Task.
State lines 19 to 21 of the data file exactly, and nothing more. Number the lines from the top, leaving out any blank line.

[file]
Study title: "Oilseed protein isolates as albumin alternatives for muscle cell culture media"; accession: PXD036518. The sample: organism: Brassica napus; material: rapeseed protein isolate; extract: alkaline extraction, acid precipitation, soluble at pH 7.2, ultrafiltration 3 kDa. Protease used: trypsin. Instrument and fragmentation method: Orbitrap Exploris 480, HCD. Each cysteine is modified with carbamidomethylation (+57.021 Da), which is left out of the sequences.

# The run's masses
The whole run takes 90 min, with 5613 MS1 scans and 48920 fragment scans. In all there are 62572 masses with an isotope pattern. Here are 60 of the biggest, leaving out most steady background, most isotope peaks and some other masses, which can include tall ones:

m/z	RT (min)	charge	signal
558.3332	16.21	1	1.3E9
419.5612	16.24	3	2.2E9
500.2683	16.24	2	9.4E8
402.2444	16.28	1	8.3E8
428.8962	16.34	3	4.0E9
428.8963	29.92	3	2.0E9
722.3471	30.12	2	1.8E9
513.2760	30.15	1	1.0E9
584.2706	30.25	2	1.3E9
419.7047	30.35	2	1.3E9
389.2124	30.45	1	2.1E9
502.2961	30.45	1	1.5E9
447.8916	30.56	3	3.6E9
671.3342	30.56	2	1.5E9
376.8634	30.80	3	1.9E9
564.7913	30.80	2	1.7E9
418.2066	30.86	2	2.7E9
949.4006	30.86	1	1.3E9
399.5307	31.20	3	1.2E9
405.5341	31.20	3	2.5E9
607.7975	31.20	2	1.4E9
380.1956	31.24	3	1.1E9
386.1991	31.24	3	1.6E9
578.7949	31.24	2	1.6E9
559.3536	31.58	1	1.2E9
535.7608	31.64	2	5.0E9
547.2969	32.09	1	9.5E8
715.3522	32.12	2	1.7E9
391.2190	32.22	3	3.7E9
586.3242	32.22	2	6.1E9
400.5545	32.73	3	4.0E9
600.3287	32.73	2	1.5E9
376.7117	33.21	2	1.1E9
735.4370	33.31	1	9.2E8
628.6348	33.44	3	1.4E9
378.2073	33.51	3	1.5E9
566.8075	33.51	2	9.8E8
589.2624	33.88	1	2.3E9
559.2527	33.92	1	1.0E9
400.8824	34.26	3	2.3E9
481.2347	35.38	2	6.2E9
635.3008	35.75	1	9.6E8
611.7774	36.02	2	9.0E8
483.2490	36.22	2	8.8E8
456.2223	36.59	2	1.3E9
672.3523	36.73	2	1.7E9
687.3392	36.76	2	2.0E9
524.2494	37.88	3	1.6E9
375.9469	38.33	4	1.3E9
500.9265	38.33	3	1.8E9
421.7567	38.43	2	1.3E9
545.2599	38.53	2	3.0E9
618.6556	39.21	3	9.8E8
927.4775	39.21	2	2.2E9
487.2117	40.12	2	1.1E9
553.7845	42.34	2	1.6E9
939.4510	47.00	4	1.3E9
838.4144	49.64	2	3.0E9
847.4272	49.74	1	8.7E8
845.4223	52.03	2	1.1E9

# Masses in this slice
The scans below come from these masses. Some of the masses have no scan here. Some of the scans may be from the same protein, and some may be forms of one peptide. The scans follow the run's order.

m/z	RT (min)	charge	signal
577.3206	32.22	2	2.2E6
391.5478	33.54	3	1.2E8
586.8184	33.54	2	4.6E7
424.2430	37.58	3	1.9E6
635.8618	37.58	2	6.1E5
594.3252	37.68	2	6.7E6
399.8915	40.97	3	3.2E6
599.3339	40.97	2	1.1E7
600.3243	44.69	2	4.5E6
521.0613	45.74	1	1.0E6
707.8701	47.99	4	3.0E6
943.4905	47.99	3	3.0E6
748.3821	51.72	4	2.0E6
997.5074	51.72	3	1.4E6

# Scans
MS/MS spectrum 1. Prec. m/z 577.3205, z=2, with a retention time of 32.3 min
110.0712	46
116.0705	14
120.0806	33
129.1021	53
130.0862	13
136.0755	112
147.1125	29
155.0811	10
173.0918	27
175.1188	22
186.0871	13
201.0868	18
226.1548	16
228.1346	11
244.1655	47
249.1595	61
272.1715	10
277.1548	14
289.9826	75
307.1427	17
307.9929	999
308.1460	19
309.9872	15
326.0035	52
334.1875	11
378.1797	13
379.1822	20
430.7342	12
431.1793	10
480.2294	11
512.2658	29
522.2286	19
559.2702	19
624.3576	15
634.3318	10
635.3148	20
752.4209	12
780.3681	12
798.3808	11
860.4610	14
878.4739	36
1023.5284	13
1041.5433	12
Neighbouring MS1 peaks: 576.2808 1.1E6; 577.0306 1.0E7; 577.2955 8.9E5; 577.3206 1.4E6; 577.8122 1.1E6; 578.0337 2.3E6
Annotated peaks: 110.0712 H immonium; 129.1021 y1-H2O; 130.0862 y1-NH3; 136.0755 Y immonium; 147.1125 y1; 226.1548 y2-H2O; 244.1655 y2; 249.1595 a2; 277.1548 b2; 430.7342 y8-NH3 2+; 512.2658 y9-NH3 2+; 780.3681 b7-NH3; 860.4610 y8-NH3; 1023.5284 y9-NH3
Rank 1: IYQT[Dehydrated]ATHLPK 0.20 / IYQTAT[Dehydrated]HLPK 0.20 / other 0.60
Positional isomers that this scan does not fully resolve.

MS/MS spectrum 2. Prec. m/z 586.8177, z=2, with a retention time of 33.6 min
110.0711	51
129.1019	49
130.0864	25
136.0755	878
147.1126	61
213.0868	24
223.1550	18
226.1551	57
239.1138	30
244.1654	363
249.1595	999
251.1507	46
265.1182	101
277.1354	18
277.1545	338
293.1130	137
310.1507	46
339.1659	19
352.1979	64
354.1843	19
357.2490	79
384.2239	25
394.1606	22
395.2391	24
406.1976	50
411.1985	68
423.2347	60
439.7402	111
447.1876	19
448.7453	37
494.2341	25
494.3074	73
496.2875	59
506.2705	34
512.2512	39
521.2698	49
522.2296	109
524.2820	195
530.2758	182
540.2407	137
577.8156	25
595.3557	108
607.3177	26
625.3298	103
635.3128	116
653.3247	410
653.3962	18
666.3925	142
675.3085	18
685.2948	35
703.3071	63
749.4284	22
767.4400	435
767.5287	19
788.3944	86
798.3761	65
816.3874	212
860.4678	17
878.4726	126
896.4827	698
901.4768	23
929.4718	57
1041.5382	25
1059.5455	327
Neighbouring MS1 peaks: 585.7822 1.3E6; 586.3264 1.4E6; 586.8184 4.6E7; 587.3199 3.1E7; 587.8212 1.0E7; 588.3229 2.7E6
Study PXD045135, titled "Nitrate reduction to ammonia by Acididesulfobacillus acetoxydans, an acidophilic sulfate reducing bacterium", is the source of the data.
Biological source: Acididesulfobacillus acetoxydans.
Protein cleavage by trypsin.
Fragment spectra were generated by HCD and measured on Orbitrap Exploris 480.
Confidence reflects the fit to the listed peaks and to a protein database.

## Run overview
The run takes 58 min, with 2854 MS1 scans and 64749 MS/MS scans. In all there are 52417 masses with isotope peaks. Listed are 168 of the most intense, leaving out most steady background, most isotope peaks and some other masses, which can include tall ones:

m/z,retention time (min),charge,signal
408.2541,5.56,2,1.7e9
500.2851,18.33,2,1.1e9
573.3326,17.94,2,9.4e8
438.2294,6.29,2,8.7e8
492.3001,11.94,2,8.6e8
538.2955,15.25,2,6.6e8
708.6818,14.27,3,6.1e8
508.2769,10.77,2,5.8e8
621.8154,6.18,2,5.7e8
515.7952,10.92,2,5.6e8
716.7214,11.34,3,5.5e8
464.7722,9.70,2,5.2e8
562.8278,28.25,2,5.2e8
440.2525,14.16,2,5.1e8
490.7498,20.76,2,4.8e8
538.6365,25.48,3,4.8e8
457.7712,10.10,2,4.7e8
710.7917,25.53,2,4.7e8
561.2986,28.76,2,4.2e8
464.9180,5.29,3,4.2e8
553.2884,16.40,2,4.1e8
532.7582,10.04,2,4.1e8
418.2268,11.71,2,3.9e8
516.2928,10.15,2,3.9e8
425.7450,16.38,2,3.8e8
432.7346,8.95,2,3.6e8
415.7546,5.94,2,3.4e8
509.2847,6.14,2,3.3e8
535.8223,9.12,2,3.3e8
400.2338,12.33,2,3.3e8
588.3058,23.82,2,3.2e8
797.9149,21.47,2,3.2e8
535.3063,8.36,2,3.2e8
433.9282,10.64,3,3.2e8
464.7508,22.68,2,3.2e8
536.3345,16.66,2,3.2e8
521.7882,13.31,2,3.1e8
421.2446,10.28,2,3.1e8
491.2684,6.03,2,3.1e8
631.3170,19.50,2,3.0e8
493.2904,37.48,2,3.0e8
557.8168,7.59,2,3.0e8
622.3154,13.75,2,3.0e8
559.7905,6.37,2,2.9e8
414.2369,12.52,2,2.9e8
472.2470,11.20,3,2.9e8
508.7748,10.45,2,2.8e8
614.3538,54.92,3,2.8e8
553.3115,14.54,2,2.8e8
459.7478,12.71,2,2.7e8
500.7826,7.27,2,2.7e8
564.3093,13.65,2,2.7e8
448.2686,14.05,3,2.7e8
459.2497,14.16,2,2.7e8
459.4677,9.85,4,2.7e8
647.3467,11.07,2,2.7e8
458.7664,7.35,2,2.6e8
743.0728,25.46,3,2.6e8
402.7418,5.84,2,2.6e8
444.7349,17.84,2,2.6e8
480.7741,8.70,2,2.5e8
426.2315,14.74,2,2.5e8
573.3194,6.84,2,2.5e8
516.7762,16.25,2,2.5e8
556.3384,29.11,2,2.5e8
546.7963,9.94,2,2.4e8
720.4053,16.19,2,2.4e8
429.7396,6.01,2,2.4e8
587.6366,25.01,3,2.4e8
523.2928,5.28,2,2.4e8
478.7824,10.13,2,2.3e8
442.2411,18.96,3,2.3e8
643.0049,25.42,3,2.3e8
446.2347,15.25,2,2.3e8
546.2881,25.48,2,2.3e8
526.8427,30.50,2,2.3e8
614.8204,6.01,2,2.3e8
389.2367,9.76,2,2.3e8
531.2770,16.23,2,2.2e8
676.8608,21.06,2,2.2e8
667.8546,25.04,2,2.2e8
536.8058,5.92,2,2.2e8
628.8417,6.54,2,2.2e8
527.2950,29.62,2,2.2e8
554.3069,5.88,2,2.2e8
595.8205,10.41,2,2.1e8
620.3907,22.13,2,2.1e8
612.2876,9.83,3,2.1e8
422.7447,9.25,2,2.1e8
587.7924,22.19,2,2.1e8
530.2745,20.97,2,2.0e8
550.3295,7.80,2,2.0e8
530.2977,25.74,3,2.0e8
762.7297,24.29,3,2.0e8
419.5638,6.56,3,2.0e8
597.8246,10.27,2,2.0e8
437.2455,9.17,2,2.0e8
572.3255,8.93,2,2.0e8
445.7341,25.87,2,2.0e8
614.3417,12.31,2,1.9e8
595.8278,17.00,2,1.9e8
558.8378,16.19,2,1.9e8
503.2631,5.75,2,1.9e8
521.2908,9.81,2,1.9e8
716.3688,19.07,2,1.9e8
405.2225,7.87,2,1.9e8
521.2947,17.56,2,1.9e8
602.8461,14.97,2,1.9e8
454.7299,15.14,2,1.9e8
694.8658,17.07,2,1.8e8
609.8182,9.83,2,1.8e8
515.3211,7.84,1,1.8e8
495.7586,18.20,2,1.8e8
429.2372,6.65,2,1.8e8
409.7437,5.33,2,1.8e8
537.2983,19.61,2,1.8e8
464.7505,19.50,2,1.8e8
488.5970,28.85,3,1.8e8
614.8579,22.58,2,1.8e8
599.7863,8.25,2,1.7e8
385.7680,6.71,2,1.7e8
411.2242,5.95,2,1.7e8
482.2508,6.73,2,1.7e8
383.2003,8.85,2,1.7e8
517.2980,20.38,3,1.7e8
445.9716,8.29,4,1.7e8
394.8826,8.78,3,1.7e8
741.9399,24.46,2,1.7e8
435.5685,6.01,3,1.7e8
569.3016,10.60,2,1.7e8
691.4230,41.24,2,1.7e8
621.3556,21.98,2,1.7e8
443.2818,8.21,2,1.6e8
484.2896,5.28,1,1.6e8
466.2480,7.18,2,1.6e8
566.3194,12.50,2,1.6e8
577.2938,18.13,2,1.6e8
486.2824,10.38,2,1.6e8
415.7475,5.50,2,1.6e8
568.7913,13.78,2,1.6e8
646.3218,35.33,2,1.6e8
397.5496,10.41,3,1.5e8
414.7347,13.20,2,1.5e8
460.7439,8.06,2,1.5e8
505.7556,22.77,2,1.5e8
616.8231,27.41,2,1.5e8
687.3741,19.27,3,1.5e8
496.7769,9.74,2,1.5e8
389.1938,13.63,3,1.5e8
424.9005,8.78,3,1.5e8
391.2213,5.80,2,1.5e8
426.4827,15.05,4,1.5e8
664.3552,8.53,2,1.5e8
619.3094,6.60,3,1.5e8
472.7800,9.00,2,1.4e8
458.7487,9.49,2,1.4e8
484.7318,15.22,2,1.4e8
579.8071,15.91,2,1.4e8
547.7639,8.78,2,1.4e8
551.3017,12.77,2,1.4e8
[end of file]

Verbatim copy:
376.8634	30.80	3	1.9E9
564.7913	30.80	2	1.7E9
418.2066	30.86	2	2.7E9